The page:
It is worth noting too, that the period prisoners are kept in custody before their public trial varies greatly in length. Thus Bukarin was arrested at the same time as Radek and is only now being tried, the longer delay in his case suggesting he proved more obdurate. Some prisoners, again, are never given a public trial at all, but like Tomsky commit suicide or just disappear. It is also worth noting that Radek's comparitively lenient sentence of 10 years is calculated to encourage unrestrained confession.

Why the Trouble of Staging a Trial?
More interesting than how the confessions are extorted is why they should be required. What is the object of these political trials? No one, beyond a few incorrigible friends of the Soviet Union like the Dean of Canterbury, really believes in their validity. Inside the Soviet Union they are a joke, ordinarily macabre, but when the victims include someone as universally detested as Yagoda, to that extent enjoyable; outside the U.S.S.R. they merely serve to embarras admirers of the Soviet Union and to delight its enemies. Why then are they put on one after the other?

An obvious explanation is that they represent Stalin's drastic way of disposing of potential rivals. To ensure that there shall be no opposition in the future he gives an impressive object lesson in what happens to those who have oppposed him in the past. Where in democratic counteries, there would be ministerial changes, he arranges for a public exhibition of penitence to be followed by death sentences.

The weakness of this explanation is that the persons tried and condemned have not in fact, been Stalin's potential rivals at all, but mostly veteran revolutionaries, long ago stripped of all authority, with no following or possibility of ,making trouble, as politically isolated as, say, Mr. Lloyd George. If, for private reasons, Stalin disliked the idea of their going on living, he had only to give an order and they would have vanished without anyone except a few relations and friends wondering what had become of them.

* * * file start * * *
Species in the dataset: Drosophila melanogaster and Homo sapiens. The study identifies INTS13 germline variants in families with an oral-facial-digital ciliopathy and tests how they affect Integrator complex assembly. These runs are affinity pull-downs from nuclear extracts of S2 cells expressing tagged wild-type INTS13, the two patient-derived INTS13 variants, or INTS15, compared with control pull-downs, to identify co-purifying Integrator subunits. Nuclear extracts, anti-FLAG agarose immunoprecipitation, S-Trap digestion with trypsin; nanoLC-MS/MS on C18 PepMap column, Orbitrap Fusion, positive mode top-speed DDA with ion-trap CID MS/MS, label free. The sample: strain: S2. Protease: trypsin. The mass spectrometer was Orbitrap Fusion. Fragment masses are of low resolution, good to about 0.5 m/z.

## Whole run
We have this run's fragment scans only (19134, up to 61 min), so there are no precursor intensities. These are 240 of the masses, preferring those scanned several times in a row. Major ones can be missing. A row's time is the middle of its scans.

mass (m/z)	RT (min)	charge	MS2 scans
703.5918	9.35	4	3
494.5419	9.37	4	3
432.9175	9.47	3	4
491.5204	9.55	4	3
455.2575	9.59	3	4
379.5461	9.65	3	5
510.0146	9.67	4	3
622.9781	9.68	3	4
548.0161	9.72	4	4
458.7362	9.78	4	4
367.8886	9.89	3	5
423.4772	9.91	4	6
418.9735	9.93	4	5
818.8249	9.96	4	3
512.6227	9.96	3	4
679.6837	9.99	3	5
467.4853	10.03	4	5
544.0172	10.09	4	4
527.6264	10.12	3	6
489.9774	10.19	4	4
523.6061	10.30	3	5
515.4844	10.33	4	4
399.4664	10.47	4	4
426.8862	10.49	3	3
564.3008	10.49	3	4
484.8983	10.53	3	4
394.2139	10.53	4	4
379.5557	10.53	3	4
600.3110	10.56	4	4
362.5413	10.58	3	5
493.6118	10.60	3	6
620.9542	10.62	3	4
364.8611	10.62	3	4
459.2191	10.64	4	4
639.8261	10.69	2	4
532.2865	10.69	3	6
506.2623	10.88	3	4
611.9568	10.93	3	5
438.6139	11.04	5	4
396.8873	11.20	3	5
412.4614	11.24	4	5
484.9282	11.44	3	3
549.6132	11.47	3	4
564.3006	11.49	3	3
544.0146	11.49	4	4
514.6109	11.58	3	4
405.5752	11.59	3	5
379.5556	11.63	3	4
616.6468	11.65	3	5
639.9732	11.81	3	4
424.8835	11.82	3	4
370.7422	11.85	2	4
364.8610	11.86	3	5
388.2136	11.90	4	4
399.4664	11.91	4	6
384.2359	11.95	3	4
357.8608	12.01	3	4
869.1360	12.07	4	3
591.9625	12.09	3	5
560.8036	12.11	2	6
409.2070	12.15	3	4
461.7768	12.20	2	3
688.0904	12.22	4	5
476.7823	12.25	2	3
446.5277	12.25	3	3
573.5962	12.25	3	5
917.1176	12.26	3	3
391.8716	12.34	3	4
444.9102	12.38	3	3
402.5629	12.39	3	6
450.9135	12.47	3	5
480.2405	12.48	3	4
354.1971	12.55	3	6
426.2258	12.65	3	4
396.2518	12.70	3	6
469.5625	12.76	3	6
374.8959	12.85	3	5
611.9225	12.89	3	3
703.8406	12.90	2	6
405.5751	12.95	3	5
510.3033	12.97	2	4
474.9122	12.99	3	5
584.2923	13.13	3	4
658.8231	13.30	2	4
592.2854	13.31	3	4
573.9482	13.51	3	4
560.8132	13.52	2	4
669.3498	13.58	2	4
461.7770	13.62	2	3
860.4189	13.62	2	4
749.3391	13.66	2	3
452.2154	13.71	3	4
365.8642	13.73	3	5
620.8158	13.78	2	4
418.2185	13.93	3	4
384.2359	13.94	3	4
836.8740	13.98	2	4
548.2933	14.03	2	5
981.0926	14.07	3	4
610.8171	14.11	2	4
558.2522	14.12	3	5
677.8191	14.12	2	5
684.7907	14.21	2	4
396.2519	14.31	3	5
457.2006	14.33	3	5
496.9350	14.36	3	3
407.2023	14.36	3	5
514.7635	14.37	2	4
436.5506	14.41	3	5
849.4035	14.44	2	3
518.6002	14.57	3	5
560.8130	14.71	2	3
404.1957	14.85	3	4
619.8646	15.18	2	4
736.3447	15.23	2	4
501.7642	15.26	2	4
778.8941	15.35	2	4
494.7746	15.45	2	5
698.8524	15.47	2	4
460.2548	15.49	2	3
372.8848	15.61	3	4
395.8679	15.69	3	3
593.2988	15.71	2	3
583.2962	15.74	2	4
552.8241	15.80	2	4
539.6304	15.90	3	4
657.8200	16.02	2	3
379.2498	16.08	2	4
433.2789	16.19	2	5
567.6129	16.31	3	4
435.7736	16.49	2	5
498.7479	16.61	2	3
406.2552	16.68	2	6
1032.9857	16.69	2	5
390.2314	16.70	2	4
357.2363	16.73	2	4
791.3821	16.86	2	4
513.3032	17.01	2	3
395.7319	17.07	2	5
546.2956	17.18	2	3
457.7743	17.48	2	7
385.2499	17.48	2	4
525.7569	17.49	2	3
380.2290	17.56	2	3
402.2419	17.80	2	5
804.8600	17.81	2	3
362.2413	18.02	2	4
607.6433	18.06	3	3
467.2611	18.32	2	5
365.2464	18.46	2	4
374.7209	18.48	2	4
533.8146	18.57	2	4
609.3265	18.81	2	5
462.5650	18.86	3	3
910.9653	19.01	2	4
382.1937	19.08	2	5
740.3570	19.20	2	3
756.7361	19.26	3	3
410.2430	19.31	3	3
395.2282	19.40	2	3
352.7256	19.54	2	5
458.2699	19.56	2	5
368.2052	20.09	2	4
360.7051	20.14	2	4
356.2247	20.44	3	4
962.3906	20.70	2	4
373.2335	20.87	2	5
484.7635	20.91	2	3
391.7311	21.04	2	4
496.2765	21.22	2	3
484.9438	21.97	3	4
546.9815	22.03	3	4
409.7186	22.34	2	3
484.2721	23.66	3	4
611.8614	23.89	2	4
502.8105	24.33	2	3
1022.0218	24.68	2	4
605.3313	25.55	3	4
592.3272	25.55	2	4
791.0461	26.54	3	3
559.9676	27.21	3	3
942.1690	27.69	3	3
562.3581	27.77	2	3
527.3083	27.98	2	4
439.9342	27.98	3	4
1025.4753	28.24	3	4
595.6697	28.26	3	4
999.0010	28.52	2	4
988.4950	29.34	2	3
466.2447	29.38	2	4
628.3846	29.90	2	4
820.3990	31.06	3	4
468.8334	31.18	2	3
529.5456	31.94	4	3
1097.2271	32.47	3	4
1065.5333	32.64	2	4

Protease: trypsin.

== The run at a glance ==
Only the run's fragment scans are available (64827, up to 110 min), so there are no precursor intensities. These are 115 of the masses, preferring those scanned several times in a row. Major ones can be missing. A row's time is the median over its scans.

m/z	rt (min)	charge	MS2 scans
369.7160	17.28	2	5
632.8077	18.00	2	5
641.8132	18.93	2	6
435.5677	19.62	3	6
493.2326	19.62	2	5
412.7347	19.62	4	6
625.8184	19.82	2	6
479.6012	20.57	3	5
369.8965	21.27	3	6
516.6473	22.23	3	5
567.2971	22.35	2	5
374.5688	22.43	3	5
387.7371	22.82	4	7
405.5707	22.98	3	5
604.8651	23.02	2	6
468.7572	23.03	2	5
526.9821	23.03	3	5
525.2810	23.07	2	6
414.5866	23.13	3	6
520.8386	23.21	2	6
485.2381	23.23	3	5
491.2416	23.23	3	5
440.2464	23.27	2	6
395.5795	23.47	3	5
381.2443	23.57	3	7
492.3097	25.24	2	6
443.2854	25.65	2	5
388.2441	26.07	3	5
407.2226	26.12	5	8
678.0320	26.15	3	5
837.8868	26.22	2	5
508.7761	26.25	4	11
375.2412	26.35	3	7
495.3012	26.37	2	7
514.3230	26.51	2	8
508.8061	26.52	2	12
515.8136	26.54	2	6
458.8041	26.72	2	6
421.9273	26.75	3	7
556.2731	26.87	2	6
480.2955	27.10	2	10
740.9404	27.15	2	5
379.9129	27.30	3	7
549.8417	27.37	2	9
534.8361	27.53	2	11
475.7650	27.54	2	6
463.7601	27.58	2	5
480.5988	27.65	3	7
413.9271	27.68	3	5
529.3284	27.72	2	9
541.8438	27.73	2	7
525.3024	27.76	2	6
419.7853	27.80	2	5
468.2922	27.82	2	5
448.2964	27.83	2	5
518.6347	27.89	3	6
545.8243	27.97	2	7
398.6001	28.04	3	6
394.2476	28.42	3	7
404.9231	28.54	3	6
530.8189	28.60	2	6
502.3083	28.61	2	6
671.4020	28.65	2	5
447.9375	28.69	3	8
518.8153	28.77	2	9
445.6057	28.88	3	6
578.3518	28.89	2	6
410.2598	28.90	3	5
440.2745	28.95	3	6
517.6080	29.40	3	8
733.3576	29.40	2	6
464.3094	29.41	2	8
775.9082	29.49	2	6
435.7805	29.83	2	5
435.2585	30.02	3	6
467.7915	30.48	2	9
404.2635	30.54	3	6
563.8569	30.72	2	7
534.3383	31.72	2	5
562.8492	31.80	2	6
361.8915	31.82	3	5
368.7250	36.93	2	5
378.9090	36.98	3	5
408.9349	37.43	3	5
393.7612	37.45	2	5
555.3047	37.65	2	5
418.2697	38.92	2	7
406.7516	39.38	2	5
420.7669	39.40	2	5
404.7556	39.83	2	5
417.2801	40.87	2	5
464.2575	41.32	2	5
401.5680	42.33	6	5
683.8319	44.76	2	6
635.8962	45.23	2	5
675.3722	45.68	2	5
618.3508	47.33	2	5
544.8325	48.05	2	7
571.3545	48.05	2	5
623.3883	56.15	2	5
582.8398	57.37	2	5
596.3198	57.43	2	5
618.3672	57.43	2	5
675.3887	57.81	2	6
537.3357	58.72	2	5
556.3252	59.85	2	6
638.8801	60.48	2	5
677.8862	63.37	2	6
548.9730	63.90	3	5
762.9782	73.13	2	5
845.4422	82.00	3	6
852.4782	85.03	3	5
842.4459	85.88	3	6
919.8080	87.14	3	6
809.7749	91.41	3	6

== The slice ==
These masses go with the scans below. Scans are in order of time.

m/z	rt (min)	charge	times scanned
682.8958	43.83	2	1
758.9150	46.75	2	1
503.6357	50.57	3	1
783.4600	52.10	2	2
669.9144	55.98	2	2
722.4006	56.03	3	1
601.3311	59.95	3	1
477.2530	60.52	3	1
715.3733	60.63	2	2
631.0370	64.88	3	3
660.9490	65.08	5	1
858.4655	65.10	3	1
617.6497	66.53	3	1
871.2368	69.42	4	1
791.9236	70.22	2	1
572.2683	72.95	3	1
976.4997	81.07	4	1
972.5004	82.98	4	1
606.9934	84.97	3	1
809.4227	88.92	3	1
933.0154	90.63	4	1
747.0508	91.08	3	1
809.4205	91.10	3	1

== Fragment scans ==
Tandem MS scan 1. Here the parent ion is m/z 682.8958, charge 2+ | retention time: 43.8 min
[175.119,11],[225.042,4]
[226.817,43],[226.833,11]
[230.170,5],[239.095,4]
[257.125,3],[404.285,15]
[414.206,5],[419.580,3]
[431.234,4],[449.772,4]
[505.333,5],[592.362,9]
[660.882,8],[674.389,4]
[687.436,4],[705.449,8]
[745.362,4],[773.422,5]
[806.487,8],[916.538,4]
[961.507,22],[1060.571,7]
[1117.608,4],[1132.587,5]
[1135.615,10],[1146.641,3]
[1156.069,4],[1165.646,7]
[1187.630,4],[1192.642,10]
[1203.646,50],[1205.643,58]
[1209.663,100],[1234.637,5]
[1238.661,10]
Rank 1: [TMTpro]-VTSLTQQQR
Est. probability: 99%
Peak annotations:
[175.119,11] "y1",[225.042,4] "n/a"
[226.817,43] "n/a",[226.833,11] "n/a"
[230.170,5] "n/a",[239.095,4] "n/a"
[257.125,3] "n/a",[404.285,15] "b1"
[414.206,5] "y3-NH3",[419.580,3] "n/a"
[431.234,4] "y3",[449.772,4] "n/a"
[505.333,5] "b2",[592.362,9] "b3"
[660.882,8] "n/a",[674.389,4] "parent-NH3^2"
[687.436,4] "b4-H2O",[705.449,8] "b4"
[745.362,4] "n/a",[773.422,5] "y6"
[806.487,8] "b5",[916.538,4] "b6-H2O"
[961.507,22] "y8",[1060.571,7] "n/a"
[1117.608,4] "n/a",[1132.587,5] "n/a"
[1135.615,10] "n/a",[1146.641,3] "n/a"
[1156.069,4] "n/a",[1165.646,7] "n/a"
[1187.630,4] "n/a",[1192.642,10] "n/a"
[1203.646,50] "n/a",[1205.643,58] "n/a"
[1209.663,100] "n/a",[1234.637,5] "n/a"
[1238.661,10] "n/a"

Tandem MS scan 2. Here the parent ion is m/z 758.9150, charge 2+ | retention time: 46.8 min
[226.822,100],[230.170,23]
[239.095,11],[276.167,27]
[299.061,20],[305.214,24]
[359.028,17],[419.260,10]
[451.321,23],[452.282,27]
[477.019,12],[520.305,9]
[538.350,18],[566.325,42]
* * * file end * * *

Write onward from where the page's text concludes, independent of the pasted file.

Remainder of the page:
A cry would not have gone up "Where's Bukarin?" What's become of Yagoda?" and the effects of anyone contemplating opposition would have just as deterrent as if they had been forced publicly to avow inconceivable crimes before being shot.

No, the trials cannot be accounted for by Stalin's anxiety to prevent opposition. They have a deeper significance than that. They are an inevitable consequence of government by fear, a manisestation of what M. Rollin a brilliant French journalist has called "proletarian mysticism."

"Conspiracies" as Part of the System
When the Terror was first brought into existence by Djerjhinski, it was to put down counter-revolutionary conspiracy. Its legitimate prey were adherents to the regime that had been destroyed. These were long ago exhausted. There are now no counter-revolutionary conspiracies. Everyone is too frightened to conspire.

At the same time the machinery of Terror still exists, greatly magnified and constantly increasing: a great vested interest in putting down conspiracies. Existing, it must function. Voltaire said of God that if he did not exist it would be necessary to invent him; in the same way in the U.S.S.R. if counter-revolutionary conspiracies do not exist, it is necessary to invent them. They are an integral part of the system. The might of the Government, that is of Stalin, must be constantly demonstrated; his triumph over his enemies and their abasement before him constantly celebrated.

Thus the trials are like morality plays in which Good is shown triumphing over Evil, for the edification of those who define what shall be Good and what Evil. St. George slays the dragon, and when the dragon is slain it has to get up and be slain again, and so on for ever, the dragon getting more and more jaded, mechanical in its defiance, St. George getting more and more vainglorious and divorced from reality.

Everyone must Live in Fear
Government by fear necessitates everyone being afraid all the time, not excepting those who govern. This omni-present fear breeds a form of morbid hysteria, ever intensifying. It has to be dramatised from time to time and the trials are its dramatisation.

"Pravda" wrote of the latest one that it represented the equivalent of a major victory in the field of battle. Those brow-beaten craven prisoners slobbering out their repentence are a powerful enemy, and see how easily they can be crushed! That is their role. They, who have forced the same role on many another, have no reason to complain: but we onlookers may well wonder when the breaking point will come, how, and with what consequences.